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Green Investment Bank sale given go ahead by high court

Green Investment Bank sale given go ahead by high court

(11 April 2017 – United Kingdom) The British High Court has backed the government’s decision to sell its Green Investment Bank to a consortium led by Macquarie Group.

The decision followed a request from rival bidder to review decisions about the sale made by ministers, which was rejected by the court.

Sustainable Development Capital LLP (SDCL), had requested a judicial review from the High Court of the planned sale of the bank after it failed to win preferred bidder status.

Towards the end of 2016, the British government selected a group led by Australian bank Macquarie as the preferred bidder, however SDCL said process was not compliant with criteria set out to guide ministers in their decision.

“Even if the claim had been brought in time, permission would have been refused as the grounds of claim do not disclose any arguable error on the part of the defendants,” Justice Lewis from the High Court in London wrote in the ruling.

In a statement, the Department of Business, Energy and Industrial Strategy said: “We welcome today’s judgment from the High Court.”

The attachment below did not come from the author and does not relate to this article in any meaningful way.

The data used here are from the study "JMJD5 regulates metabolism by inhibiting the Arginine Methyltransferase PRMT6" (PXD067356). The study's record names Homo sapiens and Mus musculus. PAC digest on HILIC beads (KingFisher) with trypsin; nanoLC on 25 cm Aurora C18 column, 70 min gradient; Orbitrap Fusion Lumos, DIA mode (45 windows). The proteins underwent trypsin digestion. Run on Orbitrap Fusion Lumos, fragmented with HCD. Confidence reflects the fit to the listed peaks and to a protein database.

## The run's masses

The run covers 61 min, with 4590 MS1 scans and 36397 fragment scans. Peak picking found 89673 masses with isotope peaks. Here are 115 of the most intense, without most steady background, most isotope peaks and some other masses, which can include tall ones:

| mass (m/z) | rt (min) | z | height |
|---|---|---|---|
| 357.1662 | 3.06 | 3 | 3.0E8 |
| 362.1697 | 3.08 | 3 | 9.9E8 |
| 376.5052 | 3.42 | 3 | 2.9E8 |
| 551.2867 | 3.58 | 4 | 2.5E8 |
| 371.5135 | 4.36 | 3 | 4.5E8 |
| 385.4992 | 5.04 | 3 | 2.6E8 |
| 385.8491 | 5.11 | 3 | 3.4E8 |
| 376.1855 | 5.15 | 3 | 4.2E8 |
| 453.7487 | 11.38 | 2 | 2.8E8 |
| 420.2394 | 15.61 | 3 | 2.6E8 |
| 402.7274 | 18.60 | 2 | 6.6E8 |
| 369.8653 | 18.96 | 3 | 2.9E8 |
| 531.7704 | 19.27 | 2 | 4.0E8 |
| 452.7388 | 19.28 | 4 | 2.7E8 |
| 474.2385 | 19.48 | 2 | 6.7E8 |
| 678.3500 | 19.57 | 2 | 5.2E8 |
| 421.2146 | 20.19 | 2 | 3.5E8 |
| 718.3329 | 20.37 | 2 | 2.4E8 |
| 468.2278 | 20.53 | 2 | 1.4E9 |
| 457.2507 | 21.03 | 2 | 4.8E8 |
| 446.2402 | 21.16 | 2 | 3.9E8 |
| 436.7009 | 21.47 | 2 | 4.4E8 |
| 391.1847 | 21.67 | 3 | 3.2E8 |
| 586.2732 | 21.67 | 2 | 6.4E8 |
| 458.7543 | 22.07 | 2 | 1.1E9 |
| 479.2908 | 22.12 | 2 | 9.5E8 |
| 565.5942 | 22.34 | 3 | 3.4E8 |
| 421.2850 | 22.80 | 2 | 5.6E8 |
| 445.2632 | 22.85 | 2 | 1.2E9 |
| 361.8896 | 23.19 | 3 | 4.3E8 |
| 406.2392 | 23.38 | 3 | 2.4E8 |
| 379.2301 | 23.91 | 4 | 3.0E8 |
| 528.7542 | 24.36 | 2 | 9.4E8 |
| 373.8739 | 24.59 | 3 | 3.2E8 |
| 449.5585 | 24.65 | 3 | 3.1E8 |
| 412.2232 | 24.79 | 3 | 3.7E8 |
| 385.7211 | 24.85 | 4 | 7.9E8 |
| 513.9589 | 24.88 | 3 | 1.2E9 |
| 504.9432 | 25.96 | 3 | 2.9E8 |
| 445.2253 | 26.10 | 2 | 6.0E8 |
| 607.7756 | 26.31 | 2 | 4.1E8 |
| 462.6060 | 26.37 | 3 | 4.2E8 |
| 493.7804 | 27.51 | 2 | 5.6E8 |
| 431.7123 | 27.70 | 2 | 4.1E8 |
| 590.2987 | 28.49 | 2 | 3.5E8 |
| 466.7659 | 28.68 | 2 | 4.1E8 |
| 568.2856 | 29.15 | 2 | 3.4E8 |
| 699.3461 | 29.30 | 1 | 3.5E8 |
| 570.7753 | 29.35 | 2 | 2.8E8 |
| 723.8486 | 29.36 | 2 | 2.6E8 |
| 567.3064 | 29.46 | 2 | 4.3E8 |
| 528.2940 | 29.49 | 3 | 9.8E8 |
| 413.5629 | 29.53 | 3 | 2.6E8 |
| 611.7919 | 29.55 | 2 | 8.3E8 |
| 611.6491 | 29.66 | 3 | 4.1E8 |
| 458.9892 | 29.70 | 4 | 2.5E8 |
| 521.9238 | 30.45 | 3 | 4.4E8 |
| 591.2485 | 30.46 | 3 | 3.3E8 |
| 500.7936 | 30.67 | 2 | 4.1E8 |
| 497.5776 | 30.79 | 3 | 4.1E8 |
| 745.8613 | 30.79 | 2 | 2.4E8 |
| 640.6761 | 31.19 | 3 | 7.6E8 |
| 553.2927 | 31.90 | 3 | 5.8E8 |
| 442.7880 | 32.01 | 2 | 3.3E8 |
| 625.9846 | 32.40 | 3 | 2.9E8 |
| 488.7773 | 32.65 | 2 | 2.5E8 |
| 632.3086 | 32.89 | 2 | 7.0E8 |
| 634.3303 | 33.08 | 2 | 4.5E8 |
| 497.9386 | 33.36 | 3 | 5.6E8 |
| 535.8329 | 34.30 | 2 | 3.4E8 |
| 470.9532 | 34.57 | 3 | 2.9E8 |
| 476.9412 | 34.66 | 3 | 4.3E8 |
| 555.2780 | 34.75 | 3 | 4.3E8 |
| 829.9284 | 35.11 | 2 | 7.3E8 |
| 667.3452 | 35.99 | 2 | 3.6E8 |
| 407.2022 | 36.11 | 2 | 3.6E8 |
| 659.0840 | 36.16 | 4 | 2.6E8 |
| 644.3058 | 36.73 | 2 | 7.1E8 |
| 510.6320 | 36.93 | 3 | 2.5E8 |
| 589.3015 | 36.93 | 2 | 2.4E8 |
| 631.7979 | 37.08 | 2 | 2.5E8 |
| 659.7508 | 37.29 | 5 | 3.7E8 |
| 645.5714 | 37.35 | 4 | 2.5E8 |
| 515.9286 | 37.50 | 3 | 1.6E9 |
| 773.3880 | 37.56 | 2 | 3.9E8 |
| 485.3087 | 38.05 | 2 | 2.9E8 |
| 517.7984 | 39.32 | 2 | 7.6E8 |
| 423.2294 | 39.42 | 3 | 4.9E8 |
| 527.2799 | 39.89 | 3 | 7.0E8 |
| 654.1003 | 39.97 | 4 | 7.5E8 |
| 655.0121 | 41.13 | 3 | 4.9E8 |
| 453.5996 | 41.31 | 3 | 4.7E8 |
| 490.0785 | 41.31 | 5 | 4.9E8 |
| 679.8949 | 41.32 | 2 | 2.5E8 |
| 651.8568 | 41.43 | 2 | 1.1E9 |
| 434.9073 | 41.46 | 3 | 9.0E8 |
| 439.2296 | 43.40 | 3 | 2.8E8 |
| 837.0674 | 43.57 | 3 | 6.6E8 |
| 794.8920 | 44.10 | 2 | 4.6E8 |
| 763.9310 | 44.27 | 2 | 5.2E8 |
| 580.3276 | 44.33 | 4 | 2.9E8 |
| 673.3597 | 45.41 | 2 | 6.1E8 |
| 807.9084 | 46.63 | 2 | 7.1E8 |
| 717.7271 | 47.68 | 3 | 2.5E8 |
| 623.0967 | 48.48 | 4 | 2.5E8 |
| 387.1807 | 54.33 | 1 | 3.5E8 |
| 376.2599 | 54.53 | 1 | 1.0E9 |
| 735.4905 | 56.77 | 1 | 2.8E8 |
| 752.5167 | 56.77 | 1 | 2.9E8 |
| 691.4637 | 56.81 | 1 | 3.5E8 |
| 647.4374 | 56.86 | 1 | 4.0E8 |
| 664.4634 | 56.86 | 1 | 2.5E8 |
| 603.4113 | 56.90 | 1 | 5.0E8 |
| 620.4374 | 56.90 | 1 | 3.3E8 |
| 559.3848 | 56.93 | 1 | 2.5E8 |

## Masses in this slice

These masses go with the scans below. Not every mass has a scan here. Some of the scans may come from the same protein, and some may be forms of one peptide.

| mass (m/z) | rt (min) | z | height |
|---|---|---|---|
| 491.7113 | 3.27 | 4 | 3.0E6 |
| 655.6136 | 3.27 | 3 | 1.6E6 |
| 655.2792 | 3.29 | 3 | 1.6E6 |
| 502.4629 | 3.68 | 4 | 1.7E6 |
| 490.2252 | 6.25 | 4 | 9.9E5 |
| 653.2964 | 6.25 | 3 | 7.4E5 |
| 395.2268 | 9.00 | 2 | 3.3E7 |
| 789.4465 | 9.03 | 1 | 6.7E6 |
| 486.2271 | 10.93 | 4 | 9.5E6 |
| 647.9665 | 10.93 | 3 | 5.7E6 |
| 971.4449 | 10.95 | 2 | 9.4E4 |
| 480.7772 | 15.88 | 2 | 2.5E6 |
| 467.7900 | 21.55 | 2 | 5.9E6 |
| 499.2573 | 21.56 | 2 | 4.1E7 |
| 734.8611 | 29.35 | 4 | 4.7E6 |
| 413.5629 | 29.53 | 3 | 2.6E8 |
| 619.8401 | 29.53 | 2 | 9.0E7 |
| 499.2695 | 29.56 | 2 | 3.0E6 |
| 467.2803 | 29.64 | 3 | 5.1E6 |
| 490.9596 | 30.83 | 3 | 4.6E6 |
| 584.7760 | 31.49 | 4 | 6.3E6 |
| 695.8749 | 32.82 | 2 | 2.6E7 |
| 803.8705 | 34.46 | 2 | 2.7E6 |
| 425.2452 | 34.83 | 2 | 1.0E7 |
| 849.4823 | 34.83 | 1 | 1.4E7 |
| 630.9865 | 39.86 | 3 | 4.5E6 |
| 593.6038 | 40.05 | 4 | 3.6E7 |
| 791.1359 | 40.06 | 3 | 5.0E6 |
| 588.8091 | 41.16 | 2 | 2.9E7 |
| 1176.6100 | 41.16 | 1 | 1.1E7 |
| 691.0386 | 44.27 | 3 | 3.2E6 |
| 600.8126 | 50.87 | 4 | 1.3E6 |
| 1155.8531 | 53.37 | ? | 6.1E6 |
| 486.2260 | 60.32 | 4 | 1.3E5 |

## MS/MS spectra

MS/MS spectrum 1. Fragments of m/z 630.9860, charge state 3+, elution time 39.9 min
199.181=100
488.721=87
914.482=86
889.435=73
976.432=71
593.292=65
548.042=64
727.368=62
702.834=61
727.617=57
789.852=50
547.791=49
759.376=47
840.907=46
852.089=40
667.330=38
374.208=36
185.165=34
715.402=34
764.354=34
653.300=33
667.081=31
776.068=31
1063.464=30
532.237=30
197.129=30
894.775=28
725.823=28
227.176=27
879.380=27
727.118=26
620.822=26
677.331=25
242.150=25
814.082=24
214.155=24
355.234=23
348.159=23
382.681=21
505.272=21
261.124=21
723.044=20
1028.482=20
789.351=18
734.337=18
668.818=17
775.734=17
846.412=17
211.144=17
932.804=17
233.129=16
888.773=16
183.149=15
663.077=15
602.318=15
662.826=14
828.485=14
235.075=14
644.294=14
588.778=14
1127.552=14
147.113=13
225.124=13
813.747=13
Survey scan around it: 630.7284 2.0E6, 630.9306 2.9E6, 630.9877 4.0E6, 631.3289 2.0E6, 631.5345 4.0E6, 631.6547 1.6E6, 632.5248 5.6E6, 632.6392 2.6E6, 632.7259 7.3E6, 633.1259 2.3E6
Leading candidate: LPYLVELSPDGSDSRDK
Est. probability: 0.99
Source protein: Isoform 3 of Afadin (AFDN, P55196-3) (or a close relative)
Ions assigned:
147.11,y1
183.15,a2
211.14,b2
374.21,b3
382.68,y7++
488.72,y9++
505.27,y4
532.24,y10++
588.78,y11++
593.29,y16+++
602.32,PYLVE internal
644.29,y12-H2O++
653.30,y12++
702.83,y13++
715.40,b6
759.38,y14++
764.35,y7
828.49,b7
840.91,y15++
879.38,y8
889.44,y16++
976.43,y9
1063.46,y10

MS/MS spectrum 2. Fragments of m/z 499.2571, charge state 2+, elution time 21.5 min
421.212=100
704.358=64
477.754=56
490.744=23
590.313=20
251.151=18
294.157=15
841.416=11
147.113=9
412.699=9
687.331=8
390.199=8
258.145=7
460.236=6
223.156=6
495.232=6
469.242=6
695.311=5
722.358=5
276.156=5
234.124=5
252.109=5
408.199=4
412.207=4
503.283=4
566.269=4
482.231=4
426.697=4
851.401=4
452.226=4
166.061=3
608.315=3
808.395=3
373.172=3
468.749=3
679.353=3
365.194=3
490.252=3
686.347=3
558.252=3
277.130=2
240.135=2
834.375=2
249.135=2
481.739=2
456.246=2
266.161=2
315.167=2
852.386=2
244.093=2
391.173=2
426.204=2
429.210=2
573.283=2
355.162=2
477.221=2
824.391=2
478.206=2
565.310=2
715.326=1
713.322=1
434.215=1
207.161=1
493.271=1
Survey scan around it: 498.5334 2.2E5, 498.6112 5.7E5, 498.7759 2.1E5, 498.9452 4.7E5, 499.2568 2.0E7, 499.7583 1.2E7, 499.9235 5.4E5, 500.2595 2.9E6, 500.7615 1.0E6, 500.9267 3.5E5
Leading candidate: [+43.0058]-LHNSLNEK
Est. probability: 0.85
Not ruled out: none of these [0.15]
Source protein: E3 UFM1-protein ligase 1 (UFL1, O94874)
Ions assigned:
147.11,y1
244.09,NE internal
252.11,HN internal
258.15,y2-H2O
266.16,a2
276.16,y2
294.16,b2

“As we have said, any government decision on the sale of the Green Investment Bank will be driven by what best achieves our objectives, including continued investment in the green economy and a sale which is in the best interests of the taxpayer.”

The government considered the bid by the Macquarie consortium, which also includes Universities Superannuation Scheme Ltd. “financially preferable” over the SDCL-led bid for several reasons, according to the judgment.

SDCL’s position was deemed to be “less secure” due to a 25 percent reduction in ownership, following the withdrawal of one of the member in August. Further, as SDCL included a public sector body, the bank could still risk being classified as government owned following the divestment, which was opposed to the privatisation plan, the judgment found.

The government and Macquarie “are now in a position to sign a binding, contractual agreement providing for the sale of the bank,” the judgment said.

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